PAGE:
Earlier this year, a study was reported in the endocrinology literature about childhood obesity. Endocrinologists are doctors best versed in diseases of metabolism and the hormones that regulate your body. With the increase in the incidence of obesity in the nation, especially amongst young people, endocrinologists have spent a lot of time researching the variety of factors that are involved in obesity and the problems associated with it. You may have heard the term ‘metabolic syndrome’. It is a term used for a combination of conditions, including obesity, increase blood pressure, and high cholesterol, that greatly increases the risk for diabetes and cardiovascular disease; both of which are major health problems nationwide.
So what does a TV in your kids’ bedroom have to do with all of this? Well, the study reported earlier this year compared the TV viewing children ages 8 – 18 and the amount of fat in their bodies, specifically waists, via MRI and DXA scans. Used together, both imaging techniques can accurately, and non-invasively, assess the types of soft tissues in the body. The children’s’ cardiometabolic risk, via waist circumference, cholesterol levels, glucose levels, and triglycerides were also assessed. These measures were compared to self reported television watching behavior. When these data sets were aligned, researchers discovered TV’s in the bedroom equated to 2+ more hours of TV viewing than those who did not. This extra tube time also correlated to increased waist size and abdominal fat as a consequence of being sedentary. These increases both contribute to the ‘metabolic syndrome’ mentioned earlier. In growing children, these problems can compound to severely affect health.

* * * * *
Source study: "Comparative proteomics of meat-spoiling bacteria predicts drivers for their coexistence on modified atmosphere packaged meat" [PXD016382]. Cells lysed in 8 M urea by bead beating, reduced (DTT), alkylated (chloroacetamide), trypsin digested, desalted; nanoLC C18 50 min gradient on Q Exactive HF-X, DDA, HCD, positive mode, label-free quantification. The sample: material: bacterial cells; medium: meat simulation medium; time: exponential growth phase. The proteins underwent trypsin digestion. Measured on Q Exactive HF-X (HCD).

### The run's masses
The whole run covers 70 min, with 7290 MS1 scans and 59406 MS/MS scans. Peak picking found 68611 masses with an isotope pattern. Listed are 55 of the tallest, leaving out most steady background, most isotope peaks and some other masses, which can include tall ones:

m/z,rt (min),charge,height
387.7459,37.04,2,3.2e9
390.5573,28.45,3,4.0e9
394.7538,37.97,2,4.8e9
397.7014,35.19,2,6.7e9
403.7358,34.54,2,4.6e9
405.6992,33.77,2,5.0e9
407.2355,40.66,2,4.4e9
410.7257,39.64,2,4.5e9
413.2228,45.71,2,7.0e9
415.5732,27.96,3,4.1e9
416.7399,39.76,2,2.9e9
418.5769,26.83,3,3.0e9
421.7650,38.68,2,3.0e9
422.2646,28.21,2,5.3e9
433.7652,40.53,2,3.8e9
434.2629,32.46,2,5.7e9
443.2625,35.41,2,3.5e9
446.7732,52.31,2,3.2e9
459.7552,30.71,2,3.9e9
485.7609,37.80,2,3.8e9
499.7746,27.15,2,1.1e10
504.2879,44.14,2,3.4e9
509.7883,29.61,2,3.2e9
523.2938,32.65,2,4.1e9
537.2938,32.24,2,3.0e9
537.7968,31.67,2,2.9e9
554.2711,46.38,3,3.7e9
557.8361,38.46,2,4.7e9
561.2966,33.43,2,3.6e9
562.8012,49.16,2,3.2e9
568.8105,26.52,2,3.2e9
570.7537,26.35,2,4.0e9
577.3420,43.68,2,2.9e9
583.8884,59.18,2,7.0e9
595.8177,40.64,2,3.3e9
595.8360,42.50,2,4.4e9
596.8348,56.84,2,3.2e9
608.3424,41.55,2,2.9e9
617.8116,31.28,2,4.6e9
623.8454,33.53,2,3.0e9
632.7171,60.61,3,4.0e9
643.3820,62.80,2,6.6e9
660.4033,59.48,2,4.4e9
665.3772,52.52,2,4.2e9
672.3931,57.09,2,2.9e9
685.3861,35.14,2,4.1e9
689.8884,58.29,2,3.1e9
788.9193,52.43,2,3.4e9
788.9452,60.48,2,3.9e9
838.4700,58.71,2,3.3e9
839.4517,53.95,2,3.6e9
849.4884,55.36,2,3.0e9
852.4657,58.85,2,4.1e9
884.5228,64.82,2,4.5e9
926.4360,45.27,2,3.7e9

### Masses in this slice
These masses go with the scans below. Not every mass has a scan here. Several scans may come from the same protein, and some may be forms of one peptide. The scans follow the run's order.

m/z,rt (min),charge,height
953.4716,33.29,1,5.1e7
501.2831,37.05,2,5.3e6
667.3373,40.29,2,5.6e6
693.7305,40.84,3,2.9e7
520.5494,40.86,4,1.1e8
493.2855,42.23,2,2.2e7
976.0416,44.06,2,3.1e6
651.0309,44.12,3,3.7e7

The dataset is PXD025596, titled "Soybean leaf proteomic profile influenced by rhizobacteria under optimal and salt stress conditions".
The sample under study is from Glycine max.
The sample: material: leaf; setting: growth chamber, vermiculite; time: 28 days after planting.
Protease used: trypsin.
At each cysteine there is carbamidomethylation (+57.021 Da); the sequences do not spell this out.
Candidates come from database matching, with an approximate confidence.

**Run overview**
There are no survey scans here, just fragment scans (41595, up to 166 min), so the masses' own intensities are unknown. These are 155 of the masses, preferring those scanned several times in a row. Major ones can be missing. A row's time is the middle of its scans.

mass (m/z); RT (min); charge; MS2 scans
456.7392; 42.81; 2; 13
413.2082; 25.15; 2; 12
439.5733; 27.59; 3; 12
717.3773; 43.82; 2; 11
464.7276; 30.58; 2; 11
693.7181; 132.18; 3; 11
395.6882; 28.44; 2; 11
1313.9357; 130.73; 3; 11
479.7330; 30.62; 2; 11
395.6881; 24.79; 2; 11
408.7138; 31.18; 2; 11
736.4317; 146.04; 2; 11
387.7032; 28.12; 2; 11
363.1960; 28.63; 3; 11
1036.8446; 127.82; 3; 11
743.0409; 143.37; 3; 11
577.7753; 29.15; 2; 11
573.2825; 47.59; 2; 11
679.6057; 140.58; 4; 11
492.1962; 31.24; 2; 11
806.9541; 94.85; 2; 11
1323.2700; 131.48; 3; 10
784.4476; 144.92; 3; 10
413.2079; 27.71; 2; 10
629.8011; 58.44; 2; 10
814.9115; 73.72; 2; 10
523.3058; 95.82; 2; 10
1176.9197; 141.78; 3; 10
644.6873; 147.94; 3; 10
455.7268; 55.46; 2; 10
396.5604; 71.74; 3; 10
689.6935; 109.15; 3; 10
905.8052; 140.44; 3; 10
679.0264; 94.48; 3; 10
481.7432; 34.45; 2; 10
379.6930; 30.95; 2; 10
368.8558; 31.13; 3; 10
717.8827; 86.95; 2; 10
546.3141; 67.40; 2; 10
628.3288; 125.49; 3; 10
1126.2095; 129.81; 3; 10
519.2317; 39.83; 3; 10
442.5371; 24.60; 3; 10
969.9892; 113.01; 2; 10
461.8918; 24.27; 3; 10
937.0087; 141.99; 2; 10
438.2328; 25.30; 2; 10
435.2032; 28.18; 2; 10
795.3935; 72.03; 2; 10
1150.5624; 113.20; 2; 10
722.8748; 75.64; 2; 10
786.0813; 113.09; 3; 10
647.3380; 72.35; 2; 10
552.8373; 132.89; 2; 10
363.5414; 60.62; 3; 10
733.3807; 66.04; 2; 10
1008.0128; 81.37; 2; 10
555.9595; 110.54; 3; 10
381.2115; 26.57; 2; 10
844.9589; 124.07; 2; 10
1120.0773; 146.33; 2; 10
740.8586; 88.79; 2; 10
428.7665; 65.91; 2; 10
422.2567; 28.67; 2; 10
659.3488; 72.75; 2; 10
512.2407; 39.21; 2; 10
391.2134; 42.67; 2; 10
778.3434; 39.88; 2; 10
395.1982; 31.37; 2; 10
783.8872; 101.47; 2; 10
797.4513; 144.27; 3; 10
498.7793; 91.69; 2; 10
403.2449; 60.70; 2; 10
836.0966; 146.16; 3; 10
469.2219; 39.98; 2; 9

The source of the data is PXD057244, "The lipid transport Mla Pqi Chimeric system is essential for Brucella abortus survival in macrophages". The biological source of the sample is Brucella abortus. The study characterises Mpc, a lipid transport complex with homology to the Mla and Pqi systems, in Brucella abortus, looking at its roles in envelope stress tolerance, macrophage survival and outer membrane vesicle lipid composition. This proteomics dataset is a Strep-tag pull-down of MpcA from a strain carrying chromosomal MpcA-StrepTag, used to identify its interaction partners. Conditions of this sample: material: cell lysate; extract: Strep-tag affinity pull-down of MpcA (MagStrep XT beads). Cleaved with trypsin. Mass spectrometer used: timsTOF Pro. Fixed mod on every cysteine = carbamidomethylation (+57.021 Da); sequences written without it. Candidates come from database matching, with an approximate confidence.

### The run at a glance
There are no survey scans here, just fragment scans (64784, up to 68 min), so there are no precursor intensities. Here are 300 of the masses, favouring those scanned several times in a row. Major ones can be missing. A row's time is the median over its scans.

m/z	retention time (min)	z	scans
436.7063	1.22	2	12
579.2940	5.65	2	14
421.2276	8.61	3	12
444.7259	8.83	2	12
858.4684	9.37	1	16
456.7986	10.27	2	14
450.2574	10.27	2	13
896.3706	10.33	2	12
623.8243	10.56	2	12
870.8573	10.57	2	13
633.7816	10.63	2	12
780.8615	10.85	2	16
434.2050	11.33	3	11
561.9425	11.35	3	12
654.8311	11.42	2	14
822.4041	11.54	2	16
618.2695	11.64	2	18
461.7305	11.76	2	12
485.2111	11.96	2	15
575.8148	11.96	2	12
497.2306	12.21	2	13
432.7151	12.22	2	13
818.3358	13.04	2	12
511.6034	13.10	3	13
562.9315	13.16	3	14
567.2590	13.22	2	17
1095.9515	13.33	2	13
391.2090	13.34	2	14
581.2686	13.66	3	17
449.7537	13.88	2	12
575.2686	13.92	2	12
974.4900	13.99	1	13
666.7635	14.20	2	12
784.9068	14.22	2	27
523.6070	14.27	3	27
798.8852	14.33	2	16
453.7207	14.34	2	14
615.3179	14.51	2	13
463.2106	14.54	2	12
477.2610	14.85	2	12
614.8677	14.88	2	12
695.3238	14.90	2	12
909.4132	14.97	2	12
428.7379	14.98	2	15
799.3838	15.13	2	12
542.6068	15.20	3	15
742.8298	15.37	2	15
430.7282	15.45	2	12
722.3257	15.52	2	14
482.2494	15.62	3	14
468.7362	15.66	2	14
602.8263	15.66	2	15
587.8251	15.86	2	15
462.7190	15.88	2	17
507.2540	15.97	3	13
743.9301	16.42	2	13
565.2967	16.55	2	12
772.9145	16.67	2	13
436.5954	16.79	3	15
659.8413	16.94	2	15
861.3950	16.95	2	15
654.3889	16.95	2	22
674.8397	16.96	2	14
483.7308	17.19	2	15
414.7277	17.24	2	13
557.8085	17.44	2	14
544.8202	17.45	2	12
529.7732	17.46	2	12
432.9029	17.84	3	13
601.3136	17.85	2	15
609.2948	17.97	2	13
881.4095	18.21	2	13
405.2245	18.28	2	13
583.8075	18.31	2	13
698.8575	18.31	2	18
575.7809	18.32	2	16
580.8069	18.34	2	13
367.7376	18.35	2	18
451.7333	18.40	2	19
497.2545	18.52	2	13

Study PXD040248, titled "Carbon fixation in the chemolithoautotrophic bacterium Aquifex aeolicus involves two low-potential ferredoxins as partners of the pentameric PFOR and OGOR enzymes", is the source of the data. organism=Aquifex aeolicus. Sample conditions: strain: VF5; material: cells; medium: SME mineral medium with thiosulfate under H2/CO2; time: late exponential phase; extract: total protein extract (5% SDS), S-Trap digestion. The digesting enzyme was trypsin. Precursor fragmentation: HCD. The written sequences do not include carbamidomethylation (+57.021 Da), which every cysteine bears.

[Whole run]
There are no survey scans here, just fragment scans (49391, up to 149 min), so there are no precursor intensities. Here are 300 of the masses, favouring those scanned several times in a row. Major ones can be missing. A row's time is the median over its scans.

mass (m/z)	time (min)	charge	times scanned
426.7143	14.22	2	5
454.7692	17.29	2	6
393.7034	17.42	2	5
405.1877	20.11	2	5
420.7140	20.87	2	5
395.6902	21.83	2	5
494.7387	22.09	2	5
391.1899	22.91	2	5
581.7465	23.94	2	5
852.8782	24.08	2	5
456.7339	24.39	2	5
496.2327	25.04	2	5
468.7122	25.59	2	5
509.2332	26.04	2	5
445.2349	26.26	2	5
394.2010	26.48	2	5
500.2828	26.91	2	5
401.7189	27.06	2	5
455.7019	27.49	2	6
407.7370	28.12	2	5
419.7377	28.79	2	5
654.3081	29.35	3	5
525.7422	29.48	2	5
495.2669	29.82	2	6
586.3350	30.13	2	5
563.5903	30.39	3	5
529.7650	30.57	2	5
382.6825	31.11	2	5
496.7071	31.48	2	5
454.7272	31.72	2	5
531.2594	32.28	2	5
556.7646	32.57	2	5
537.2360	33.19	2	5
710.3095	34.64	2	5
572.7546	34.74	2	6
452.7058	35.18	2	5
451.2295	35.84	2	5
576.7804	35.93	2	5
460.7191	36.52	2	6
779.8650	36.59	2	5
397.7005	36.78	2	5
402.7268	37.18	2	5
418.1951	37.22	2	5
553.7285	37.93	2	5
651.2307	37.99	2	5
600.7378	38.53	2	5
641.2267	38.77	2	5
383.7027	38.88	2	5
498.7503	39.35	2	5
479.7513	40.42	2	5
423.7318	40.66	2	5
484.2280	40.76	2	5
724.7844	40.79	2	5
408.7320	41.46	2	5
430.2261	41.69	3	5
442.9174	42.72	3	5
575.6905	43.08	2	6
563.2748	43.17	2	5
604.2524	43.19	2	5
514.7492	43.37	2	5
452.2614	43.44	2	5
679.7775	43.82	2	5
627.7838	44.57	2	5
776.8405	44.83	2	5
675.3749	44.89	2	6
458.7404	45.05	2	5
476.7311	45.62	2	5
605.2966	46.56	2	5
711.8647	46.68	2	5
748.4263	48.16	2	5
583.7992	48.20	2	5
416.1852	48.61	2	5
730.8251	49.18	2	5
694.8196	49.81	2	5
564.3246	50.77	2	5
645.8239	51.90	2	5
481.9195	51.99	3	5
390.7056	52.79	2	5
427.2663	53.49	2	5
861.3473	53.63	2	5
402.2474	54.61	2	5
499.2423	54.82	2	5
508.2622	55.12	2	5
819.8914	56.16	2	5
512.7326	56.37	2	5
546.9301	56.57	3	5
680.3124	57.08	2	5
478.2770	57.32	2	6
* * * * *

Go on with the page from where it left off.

As expert foot specialists, your Austin podiatrists’ care for your feet involves assessing and addressing your overall health. Body weight above what is considered healthy put increase stress on your legs, ankles, and feet in both adults and children. Over time this increase stress leads to injuries and breakdowns. In kids and young adults, injuries can affect growing tissues and can have long term consequences. Get the TV out of the bedroom, get you and your kids outside, and stay active to keep obesity at bay.
Until next time keep those feet and ankles happy and healthy, Austin